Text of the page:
Vancouver housing activist Rohana Rezel has had a beef with Airbnb and the City of Vancouver for years, and a B.C. Supreme Court ruling this week means there’s no end in sight.
Rezel had made Freedom of Information requests to the city in 2019, seeking information about the hosts of short-term rentals. But the city and the company resisted, saying it could harm property owners, and make them susceptible to violence and even stalking.
British Columbia’s Information and Privacy Commissioner agreed in part, but ordered the city to release information to Rezel including “licence numbers of individuals on the Airbnb platform, home addresses of all hosts in the City; and the licence numbers associated with those addresses.”
Airbnb objected to the city releasing the information and sought a judicial review in B.C. Supreme Court last year.
This week, Justice Jasvinder Basran sided with the company, ordering the privacy commissioner to reconsider its decision, and notify hosts whose information is at stake.
For Rezel, Airbnb hosts in Vancouver are “a select group of people to run a business in such secrecy.”
He said he wanted to uncover information about short-term rentals because people should be able to know if they’ve been evicted to make way for an Airbnb, and they should know if they’re living next to one.
“I’ve been helping a lot of people who’ve been evicted to make way for Airbnb and a lot of the times people don’t even know that the reason that they have been evicted is because of Airbnb,” Rezel said in an interview on Thursday.
“People suspect that, but they have no way of knowing that for sure and they would come to me and (have) to use indirect means to figure that out.”
Rezel said the City of Vancouver’s reluctance to release information about hosts and their short-term rentals makes it difficult to prove a wrongful eviction.
“Now imagine if this data was publicly available,” he said. “Then if you get an eviction notice, three months later you can look this up and you can see well, they evicted me, but then they applied for a license.”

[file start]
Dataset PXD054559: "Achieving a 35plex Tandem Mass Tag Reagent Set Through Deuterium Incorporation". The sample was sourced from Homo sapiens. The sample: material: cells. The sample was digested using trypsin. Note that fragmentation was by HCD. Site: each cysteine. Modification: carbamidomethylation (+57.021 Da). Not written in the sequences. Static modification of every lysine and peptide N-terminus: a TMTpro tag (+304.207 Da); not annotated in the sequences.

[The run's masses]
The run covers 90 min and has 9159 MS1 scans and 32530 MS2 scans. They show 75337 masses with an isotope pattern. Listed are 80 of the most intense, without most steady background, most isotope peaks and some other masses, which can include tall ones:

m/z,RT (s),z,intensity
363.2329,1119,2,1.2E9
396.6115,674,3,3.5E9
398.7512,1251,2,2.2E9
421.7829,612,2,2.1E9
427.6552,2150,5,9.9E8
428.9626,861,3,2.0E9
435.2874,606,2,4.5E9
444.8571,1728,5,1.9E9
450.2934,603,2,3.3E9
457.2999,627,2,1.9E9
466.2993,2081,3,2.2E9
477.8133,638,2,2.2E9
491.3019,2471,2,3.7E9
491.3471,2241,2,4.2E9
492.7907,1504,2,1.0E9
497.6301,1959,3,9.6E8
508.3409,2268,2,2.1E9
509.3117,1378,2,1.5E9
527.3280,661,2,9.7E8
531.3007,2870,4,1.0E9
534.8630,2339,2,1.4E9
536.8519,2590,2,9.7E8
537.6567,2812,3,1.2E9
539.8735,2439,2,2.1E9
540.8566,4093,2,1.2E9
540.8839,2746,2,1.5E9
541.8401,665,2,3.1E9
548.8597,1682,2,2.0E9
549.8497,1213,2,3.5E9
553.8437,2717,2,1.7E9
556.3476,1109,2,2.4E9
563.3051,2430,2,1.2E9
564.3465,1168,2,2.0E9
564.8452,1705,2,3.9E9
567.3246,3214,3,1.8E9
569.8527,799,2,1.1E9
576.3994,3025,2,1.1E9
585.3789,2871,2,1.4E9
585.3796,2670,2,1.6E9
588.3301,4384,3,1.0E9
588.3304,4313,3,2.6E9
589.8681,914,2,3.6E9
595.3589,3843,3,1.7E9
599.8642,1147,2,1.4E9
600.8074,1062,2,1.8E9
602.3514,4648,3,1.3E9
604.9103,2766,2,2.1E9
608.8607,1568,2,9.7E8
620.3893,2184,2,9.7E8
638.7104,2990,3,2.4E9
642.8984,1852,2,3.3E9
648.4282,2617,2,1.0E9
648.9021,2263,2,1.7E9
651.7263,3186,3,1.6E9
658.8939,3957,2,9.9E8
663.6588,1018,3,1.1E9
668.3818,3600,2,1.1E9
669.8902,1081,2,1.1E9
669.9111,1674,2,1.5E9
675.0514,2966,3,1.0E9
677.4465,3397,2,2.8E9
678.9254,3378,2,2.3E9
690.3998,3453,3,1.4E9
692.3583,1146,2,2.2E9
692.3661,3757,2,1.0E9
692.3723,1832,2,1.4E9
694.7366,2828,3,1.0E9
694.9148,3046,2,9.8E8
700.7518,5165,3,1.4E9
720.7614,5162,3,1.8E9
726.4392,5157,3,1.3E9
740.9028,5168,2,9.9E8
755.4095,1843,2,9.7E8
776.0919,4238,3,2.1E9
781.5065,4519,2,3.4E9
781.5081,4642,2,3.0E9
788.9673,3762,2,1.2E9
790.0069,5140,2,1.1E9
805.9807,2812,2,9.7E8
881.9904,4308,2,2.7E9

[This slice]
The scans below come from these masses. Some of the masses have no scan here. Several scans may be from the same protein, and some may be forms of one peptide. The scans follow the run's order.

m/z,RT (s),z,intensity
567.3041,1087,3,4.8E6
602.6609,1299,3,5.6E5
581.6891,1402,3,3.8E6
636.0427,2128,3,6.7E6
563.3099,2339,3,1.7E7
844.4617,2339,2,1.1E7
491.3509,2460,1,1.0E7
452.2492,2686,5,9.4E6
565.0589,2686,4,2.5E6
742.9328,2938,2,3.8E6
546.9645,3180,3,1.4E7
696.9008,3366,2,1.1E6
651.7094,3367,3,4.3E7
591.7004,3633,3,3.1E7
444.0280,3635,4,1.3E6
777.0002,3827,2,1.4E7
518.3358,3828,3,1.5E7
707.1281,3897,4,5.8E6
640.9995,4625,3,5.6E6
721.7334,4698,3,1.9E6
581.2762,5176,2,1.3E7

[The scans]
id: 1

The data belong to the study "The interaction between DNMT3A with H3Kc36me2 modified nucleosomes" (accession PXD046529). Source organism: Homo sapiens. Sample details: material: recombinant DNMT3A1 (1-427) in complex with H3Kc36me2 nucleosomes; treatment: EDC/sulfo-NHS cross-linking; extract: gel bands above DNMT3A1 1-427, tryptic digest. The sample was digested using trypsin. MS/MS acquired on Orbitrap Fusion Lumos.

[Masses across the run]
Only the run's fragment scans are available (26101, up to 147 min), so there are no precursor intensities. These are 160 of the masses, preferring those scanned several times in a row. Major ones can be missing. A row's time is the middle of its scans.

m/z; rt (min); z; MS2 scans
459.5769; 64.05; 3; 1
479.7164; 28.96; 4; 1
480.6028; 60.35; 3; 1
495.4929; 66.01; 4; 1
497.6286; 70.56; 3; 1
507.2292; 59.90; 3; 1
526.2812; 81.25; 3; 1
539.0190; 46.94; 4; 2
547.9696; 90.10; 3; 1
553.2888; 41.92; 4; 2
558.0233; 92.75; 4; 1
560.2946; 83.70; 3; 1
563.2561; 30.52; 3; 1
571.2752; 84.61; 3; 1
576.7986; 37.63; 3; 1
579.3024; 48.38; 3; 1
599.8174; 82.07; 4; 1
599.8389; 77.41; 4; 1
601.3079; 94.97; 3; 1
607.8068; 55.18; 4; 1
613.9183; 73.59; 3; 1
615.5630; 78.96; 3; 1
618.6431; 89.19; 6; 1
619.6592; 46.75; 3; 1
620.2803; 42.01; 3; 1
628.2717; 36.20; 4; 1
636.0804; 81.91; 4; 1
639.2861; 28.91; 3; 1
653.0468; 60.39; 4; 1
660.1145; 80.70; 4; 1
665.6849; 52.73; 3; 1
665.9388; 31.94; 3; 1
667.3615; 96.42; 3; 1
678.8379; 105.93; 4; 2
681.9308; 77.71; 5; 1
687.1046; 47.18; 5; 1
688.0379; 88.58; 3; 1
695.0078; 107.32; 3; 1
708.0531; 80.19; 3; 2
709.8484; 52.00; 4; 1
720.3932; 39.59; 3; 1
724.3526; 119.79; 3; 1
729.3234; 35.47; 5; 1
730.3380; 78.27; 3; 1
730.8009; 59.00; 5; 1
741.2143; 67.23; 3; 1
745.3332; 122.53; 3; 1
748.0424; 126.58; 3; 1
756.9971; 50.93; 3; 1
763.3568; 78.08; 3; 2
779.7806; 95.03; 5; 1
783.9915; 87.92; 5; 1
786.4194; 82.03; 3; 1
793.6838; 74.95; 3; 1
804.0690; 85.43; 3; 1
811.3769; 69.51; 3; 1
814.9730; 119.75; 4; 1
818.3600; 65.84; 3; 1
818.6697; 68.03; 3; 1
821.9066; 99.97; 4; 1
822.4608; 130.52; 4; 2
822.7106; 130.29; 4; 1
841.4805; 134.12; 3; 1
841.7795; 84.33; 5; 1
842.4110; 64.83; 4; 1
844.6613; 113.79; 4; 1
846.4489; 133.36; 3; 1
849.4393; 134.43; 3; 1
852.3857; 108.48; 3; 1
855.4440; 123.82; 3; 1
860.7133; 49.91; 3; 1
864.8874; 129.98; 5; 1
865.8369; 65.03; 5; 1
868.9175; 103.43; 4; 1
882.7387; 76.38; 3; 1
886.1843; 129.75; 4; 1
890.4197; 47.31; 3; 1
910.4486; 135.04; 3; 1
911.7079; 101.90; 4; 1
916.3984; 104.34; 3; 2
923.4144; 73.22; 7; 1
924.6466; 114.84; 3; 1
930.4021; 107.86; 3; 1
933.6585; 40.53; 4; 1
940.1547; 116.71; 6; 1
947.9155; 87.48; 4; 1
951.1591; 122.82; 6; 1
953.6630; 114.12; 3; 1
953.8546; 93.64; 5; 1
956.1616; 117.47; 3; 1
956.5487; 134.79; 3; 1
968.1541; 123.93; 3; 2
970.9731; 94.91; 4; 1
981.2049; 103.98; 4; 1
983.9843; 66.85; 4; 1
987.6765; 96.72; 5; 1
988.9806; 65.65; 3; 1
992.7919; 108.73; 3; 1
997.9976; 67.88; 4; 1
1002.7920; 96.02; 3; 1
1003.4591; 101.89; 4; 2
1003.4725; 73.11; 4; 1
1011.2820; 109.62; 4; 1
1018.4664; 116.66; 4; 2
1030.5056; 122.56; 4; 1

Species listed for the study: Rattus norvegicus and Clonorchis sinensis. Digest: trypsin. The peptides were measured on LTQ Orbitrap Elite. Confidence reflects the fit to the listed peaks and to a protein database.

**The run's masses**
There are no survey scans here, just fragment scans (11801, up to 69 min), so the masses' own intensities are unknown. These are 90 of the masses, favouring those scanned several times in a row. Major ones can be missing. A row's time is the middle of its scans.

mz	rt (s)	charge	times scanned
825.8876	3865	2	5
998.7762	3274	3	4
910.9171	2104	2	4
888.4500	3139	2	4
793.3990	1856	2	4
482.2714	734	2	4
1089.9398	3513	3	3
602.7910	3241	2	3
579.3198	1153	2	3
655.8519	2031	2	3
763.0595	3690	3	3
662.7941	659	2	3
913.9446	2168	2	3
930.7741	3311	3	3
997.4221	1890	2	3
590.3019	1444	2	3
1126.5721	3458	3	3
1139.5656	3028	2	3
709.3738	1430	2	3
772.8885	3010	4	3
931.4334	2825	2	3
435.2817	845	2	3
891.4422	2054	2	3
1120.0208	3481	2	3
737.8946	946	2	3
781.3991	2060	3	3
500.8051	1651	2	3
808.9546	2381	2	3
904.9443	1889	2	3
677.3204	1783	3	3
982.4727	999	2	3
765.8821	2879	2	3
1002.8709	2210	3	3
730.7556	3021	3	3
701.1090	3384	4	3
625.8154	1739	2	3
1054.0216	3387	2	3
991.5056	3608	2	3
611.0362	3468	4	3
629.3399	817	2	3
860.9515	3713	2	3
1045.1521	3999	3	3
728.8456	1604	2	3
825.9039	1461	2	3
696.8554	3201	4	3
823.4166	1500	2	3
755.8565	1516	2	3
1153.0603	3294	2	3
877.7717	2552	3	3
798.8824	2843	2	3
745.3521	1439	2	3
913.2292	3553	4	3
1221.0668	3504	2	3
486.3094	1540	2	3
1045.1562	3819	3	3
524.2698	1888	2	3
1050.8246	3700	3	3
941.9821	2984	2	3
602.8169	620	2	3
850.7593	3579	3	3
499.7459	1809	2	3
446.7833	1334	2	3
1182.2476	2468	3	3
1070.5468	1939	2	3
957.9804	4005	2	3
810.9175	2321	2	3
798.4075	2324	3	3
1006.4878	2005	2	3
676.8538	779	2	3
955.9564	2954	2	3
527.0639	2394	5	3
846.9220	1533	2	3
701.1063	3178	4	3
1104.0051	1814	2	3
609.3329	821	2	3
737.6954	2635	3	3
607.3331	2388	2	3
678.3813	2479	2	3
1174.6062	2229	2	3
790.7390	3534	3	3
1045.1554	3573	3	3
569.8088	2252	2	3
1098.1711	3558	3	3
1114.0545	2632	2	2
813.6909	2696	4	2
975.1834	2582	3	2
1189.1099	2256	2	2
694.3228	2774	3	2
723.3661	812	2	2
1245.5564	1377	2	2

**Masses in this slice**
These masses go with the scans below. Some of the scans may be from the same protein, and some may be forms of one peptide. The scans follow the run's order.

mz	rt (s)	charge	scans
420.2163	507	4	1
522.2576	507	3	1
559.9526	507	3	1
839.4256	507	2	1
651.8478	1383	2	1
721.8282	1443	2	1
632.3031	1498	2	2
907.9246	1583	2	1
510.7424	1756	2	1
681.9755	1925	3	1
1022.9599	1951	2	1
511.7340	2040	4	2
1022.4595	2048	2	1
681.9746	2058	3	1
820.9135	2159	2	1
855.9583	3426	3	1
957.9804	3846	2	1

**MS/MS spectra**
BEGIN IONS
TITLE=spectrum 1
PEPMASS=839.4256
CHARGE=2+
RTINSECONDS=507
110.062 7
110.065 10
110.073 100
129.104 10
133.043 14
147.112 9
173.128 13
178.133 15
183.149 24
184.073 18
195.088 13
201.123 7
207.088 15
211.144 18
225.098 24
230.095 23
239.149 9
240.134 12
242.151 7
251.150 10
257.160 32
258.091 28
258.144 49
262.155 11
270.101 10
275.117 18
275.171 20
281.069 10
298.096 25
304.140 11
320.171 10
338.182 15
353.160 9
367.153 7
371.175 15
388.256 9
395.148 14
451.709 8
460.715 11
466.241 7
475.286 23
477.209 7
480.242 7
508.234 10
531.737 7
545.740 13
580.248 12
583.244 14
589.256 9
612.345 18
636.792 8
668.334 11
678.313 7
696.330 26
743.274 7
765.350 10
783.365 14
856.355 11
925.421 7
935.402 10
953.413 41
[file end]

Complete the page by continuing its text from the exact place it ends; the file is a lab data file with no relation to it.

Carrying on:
Airbnb this week won its case to have Rezel’s request reconsidered, but the activist had no involvement in the case, identified only as a “John Doe Requester.”
He said the company had sought costs involved in the judicial review, which he wouldn’t have been able to cover if he’d participated.
An affidavit submitted to the privacy commissioner by the city had described social media posts that were “obscene, aggressive, and threatening” toward operators of short-term rentals, to demonstrate the potential harm from releasing the information.
The judge’s decision says the privacy commissioner wrongly classified home addresses as business information rather than personal information since Airbnb hosts run home-based businesses in their principal residences.
The privacy commissioner’s finding that licence numbers “are personal information, but principal residence addresses are not, is confounding,” Basran wrote.
“The latter has a much closer connection to the personal lives and details of the hosts. (Short-term rental licence) numbers, hosts’ principal residence addresses, and the acknowledged ability of anyone to find the names of individual hosts, in and of itself, constitutes the disclosure of a wide range of personal information,” the ruling states. “Taken cumulatively, it would enable the discovery of a treasure trove of personal information.”
Rezel said he was disappointed by the ruling, which means he’ll have to wait even longer to see if he can access information about short-term rentals in Vancouver in the midst of a housing crisis.
“I firmly believe that you can’t have one set of businesses that are playing by the rules and then another set of businesses that are able to operate in secrecy,” he said. “It’s almost as if it’s a two-tier system.”
Airbnb did not immediately respond to a request for comment on the court ruling.